London's mobile infrastructure may be overloaded during the Olympic Games next year, mayor Boris Johnson has reportedly admitted.
According to a piece in The Telegraph on Thursday, Johnson said a lot of work was being done to ensure coverage was maintained, but huge spikes in usage would inevitably test the networks to their limits.
"We have got to be realistic, in the men's 100m final people want to download huge quantities of data, which will put a massive strain on the networks," Johnson said. "We are looking to install enough masts and have enough physical infrastructure and coverage for the huge demands. I am confident we will crack it."
Meanwhile, the Mayor's Office announced on Thursday that BT would have 500,000 Wi-Fi hotspots in London by the time the Games arrive. Johnson urged small businesses to try the hotspots out, saying they "could provide them with a low or no-cost way of working remotely, staying in touch with customers, suppliers and staff and accessing real time travel information".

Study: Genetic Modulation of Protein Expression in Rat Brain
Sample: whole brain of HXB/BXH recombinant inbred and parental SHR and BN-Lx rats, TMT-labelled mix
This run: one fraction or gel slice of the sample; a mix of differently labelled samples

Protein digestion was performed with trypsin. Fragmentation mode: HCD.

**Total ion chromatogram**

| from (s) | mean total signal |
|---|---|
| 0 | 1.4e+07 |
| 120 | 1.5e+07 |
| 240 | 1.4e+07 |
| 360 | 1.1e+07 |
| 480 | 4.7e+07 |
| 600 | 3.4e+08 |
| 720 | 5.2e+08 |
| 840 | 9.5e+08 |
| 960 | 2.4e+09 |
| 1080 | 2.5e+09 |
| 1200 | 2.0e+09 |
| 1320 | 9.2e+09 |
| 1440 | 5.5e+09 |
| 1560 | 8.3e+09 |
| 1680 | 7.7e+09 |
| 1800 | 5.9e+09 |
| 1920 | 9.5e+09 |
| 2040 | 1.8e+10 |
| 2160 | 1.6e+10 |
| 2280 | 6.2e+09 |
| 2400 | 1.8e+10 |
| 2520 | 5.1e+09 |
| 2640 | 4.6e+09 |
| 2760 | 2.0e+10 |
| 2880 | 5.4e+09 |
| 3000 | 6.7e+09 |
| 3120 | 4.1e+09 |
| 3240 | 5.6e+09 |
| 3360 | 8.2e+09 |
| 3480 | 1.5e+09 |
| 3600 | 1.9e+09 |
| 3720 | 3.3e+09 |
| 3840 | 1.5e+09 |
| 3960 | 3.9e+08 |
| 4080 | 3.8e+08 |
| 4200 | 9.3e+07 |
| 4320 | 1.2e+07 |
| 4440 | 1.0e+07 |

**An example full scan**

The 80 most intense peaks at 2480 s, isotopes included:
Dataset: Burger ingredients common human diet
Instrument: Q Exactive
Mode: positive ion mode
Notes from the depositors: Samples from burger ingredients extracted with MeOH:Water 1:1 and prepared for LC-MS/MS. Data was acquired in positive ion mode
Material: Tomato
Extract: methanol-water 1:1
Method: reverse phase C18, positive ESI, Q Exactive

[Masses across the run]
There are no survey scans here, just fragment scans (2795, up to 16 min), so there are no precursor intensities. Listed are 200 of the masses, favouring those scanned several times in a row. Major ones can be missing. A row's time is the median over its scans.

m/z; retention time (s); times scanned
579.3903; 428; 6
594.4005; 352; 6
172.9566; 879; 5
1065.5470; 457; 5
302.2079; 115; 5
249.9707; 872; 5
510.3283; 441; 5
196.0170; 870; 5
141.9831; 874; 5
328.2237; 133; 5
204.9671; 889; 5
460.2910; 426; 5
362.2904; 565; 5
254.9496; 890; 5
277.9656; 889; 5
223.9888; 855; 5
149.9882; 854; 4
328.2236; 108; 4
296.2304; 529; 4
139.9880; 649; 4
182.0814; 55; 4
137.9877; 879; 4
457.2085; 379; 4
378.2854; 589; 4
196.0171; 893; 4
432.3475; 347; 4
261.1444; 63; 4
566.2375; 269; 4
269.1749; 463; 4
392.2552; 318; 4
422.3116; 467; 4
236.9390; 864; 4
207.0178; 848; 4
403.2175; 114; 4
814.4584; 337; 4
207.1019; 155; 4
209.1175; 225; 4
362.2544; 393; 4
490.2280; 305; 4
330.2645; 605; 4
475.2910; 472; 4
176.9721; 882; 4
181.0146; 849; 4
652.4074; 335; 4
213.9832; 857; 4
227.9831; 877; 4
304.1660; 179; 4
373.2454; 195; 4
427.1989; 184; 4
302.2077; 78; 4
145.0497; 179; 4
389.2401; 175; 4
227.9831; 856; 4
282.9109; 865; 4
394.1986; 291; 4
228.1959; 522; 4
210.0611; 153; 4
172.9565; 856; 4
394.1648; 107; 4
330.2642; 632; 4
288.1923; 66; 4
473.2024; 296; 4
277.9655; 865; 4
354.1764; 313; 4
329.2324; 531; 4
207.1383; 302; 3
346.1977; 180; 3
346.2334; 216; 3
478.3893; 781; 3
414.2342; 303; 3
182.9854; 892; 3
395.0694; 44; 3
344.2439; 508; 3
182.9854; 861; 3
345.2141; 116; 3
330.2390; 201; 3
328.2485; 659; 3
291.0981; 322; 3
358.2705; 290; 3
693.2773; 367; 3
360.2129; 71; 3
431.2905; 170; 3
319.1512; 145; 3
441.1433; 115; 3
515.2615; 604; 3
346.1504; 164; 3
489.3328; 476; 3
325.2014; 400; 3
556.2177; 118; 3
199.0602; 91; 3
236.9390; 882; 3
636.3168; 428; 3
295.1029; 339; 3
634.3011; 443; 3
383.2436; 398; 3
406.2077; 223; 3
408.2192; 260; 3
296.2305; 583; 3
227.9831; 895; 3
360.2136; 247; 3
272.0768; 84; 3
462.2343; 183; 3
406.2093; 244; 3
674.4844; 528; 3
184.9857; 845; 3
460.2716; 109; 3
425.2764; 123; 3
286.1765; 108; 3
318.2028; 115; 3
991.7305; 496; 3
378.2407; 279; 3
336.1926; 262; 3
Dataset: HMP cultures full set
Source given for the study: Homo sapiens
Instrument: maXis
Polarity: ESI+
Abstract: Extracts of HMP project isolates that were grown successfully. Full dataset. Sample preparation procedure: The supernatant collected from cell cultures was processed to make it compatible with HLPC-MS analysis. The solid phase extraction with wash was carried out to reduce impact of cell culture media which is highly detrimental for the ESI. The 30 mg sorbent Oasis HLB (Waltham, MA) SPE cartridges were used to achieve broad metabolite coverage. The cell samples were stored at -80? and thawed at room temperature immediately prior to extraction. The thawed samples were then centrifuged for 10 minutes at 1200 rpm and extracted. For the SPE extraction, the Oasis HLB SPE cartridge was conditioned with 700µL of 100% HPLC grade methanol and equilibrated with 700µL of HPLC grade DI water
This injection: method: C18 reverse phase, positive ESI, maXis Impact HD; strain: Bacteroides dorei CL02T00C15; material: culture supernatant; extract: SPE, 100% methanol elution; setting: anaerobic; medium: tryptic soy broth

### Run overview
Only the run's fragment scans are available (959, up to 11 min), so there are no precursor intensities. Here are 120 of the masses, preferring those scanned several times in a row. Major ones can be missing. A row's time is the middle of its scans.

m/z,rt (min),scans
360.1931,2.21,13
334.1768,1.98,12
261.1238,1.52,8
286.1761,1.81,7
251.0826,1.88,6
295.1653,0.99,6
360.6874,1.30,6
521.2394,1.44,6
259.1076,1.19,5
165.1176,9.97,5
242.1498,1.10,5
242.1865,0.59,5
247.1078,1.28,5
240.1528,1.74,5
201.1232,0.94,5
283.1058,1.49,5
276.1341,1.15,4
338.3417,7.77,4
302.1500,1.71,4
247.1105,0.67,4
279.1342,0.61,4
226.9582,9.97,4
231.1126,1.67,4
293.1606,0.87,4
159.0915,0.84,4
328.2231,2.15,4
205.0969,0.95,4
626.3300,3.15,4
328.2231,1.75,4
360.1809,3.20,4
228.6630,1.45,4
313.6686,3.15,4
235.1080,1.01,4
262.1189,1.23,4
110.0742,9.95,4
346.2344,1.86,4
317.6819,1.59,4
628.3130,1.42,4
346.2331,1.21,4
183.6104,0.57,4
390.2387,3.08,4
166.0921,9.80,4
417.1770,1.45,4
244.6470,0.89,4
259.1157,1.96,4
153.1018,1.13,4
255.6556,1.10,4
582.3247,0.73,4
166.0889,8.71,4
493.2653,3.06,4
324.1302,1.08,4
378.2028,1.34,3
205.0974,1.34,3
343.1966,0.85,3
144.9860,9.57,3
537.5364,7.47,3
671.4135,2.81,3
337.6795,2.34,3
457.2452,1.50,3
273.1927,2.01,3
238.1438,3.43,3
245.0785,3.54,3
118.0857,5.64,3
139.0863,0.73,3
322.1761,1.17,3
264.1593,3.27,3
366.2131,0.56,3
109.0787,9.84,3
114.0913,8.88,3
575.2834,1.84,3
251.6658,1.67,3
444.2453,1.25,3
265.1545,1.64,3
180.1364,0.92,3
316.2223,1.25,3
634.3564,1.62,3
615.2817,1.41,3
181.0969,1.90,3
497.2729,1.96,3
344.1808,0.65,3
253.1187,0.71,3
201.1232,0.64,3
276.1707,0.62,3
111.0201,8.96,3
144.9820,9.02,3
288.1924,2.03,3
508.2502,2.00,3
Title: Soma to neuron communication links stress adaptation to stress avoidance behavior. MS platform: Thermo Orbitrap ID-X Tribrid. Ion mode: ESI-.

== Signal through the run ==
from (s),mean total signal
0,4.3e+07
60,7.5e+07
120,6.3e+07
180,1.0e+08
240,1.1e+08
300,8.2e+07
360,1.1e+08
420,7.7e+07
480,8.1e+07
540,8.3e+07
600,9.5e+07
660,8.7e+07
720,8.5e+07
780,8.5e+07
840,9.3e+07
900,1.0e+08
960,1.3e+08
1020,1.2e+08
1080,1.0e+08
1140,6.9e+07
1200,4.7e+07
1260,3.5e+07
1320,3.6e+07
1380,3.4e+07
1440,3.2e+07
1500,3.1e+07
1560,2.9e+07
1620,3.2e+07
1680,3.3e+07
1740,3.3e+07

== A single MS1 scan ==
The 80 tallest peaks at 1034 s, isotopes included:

However, BT told ZDNet UK that it was not making much investment to expand its London footprint beyond 380,000 hotspots. It said expected most of the growth to be natural and largely down to BT customers turning on the hotspot capabilities of their Wi-Fi routers.
BT is making one notable investment, though: it is installing hotspots in 630 central London payphone boxes, adding to the 350 such hotspots that already exist.